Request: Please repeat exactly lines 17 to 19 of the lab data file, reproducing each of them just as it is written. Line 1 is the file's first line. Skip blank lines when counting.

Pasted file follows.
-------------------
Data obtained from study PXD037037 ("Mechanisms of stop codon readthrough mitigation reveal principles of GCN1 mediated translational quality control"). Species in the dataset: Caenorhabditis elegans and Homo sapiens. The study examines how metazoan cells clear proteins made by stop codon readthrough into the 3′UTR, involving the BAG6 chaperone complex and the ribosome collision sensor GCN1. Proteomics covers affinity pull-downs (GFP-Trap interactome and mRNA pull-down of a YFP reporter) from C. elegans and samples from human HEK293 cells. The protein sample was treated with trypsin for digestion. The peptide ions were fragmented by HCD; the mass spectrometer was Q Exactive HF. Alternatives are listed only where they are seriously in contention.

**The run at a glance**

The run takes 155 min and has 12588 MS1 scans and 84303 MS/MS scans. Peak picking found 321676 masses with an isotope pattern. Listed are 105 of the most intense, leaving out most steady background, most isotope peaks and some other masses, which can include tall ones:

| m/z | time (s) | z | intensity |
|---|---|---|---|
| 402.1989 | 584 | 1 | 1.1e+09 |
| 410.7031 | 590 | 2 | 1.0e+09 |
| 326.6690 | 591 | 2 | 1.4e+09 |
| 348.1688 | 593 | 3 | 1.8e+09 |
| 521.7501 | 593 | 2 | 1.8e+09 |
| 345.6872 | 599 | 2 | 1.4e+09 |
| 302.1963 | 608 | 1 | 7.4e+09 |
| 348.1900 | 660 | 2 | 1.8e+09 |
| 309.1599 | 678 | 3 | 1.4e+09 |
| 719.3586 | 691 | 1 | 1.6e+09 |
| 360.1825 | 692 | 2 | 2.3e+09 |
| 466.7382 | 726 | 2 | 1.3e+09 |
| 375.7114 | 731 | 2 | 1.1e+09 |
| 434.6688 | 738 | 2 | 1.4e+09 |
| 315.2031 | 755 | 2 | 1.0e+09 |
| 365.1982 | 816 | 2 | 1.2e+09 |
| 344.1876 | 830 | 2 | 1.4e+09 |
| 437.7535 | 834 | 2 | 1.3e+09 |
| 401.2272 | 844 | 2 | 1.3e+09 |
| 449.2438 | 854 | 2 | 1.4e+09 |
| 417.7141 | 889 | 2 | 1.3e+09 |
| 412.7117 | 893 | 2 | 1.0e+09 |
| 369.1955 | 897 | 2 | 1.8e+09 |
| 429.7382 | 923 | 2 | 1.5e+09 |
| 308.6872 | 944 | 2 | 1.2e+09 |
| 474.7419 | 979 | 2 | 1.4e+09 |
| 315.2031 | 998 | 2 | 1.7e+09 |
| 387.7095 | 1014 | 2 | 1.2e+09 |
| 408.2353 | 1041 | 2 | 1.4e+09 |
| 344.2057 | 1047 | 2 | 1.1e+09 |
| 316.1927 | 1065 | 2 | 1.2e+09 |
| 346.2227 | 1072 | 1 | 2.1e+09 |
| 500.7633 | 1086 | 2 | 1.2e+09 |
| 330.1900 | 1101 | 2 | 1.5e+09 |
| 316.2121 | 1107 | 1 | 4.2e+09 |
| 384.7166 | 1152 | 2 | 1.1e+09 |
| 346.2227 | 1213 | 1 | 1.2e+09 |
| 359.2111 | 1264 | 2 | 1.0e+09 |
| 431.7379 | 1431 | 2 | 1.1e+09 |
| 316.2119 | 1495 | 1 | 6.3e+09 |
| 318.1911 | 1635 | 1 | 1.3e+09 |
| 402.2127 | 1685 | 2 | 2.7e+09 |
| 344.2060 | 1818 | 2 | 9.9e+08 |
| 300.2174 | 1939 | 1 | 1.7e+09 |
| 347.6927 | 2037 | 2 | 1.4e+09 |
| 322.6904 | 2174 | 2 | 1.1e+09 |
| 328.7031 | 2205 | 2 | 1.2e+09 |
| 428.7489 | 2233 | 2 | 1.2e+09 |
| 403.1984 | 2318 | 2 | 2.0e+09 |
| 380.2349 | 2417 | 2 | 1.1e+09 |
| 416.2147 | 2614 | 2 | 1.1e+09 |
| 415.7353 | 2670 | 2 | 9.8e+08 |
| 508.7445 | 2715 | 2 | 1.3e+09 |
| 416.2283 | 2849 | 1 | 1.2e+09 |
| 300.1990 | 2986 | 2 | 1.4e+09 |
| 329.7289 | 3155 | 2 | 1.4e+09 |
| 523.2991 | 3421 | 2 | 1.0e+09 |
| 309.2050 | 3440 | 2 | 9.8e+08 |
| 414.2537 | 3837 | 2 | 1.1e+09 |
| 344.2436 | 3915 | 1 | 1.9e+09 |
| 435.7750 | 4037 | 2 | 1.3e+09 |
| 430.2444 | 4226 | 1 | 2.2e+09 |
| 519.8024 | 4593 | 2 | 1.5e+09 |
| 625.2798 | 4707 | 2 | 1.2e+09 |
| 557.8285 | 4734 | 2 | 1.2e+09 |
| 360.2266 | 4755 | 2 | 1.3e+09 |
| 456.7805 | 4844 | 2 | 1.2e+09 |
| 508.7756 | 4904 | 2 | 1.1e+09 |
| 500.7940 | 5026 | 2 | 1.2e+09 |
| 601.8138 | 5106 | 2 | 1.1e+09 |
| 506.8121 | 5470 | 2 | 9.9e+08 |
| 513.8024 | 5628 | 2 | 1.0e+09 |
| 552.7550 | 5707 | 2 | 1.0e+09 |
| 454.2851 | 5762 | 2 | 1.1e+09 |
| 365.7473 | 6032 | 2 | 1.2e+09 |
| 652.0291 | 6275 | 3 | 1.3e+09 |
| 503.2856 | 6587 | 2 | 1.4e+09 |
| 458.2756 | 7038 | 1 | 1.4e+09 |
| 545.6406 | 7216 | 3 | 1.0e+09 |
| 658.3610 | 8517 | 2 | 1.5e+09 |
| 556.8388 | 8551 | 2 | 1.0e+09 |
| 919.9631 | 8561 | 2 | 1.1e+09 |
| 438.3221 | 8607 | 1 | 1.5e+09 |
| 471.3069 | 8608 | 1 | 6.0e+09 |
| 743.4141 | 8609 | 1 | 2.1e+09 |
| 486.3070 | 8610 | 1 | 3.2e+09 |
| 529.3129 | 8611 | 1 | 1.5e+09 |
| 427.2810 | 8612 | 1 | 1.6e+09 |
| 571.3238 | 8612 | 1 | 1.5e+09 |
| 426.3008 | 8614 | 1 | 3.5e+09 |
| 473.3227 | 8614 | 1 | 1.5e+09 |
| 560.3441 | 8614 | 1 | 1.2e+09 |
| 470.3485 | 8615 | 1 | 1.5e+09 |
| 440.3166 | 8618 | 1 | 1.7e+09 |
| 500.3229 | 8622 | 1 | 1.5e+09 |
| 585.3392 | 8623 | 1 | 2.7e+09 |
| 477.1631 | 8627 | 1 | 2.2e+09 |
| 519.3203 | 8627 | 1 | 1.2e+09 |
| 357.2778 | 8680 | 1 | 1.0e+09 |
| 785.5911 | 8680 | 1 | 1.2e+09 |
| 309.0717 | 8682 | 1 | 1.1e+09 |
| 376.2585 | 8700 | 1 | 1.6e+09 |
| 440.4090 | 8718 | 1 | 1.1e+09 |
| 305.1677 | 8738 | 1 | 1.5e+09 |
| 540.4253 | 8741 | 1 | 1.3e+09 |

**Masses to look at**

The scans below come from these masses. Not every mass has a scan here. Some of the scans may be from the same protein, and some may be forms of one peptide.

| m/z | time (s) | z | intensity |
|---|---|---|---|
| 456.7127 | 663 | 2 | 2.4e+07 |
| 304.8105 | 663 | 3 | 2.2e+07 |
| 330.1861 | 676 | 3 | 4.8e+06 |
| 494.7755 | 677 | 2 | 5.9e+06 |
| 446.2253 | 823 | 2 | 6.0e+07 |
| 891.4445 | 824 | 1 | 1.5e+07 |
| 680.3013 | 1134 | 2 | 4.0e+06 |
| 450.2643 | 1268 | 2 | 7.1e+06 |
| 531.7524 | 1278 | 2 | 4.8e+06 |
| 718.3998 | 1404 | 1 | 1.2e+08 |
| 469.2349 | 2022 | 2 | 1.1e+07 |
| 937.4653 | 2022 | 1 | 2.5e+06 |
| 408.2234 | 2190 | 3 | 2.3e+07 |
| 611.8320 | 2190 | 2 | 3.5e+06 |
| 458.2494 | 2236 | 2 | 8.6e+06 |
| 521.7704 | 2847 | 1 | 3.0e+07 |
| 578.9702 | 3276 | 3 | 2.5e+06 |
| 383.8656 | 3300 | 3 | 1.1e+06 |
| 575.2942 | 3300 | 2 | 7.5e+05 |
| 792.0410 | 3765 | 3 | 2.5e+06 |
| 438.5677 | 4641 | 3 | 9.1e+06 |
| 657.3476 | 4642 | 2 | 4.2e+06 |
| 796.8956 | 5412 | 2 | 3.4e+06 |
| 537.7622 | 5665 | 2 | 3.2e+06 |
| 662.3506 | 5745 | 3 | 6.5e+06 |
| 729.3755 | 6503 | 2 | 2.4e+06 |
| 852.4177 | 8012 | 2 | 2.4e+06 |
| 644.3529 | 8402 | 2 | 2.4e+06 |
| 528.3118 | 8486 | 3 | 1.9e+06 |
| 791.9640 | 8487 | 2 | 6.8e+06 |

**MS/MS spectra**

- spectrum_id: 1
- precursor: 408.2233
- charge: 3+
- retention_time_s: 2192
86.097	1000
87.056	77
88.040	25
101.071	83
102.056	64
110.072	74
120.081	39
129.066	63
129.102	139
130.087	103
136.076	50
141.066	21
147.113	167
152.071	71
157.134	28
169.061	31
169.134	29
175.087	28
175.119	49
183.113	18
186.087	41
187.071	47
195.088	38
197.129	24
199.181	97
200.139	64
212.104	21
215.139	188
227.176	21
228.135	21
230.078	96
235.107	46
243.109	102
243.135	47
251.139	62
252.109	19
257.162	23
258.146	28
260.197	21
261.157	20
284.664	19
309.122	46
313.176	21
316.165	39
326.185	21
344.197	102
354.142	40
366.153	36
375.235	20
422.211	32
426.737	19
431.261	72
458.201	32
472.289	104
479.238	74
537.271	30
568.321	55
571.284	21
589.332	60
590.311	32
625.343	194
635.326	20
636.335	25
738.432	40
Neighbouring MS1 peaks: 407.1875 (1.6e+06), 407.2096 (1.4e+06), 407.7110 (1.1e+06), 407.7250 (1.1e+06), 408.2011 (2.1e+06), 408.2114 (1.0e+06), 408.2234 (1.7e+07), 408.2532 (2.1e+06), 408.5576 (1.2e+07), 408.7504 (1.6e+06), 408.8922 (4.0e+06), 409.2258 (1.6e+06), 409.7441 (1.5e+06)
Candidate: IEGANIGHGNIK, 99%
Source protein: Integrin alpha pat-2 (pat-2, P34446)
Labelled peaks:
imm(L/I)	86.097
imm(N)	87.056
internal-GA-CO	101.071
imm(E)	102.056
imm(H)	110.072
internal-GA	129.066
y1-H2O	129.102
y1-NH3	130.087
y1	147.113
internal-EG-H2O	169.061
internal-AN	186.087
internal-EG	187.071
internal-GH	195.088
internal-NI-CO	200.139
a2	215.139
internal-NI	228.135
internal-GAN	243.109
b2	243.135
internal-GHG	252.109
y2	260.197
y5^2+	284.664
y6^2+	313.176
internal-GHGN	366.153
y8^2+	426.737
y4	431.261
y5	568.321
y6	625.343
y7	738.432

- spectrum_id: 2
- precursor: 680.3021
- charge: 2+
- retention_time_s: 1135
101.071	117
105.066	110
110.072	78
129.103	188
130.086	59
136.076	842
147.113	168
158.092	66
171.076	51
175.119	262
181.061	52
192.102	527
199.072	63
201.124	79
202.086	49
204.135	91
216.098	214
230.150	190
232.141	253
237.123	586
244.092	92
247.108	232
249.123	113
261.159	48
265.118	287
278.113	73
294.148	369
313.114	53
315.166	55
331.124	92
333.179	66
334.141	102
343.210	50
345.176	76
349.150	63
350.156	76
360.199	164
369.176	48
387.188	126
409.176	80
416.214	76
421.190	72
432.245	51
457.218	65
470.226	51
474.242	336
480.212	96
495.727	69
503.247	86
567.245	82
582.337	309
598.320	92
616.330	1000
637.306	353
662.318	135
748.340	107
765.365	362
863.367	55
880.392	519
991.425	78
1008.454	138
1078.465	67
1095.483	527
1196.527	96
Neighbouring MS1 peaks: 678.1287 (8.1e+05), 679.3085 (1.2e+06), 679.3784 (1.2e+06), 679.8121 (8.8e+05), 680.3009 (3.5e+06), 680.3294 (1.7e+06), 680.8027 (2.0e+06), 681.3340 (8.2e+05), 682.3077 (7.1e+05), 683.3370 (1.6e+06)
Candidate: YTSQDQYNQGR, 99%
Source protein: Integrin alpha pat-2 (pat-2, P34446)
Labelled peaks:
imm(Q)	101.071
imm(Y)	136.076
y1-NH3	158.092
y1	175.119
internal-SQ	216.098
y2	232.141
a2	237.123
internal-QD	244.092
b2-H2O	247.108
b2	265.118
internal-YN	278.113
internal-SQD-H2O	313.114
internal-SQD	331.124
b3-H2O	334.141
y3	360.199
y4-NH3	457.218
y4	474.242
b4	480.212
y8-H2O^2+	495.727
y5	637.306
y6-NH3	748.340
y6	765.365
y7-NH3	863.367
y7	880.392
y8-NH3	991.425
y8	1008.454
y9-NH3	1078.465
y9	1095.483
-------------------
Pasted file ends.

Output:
| 466.7382 | 726 | 2 | 1.3e+09 |
| 375.7114 | 731 | 2 | 1.1e+09 |
| 434.6688 | 738 | 2 | 1.4e+09 |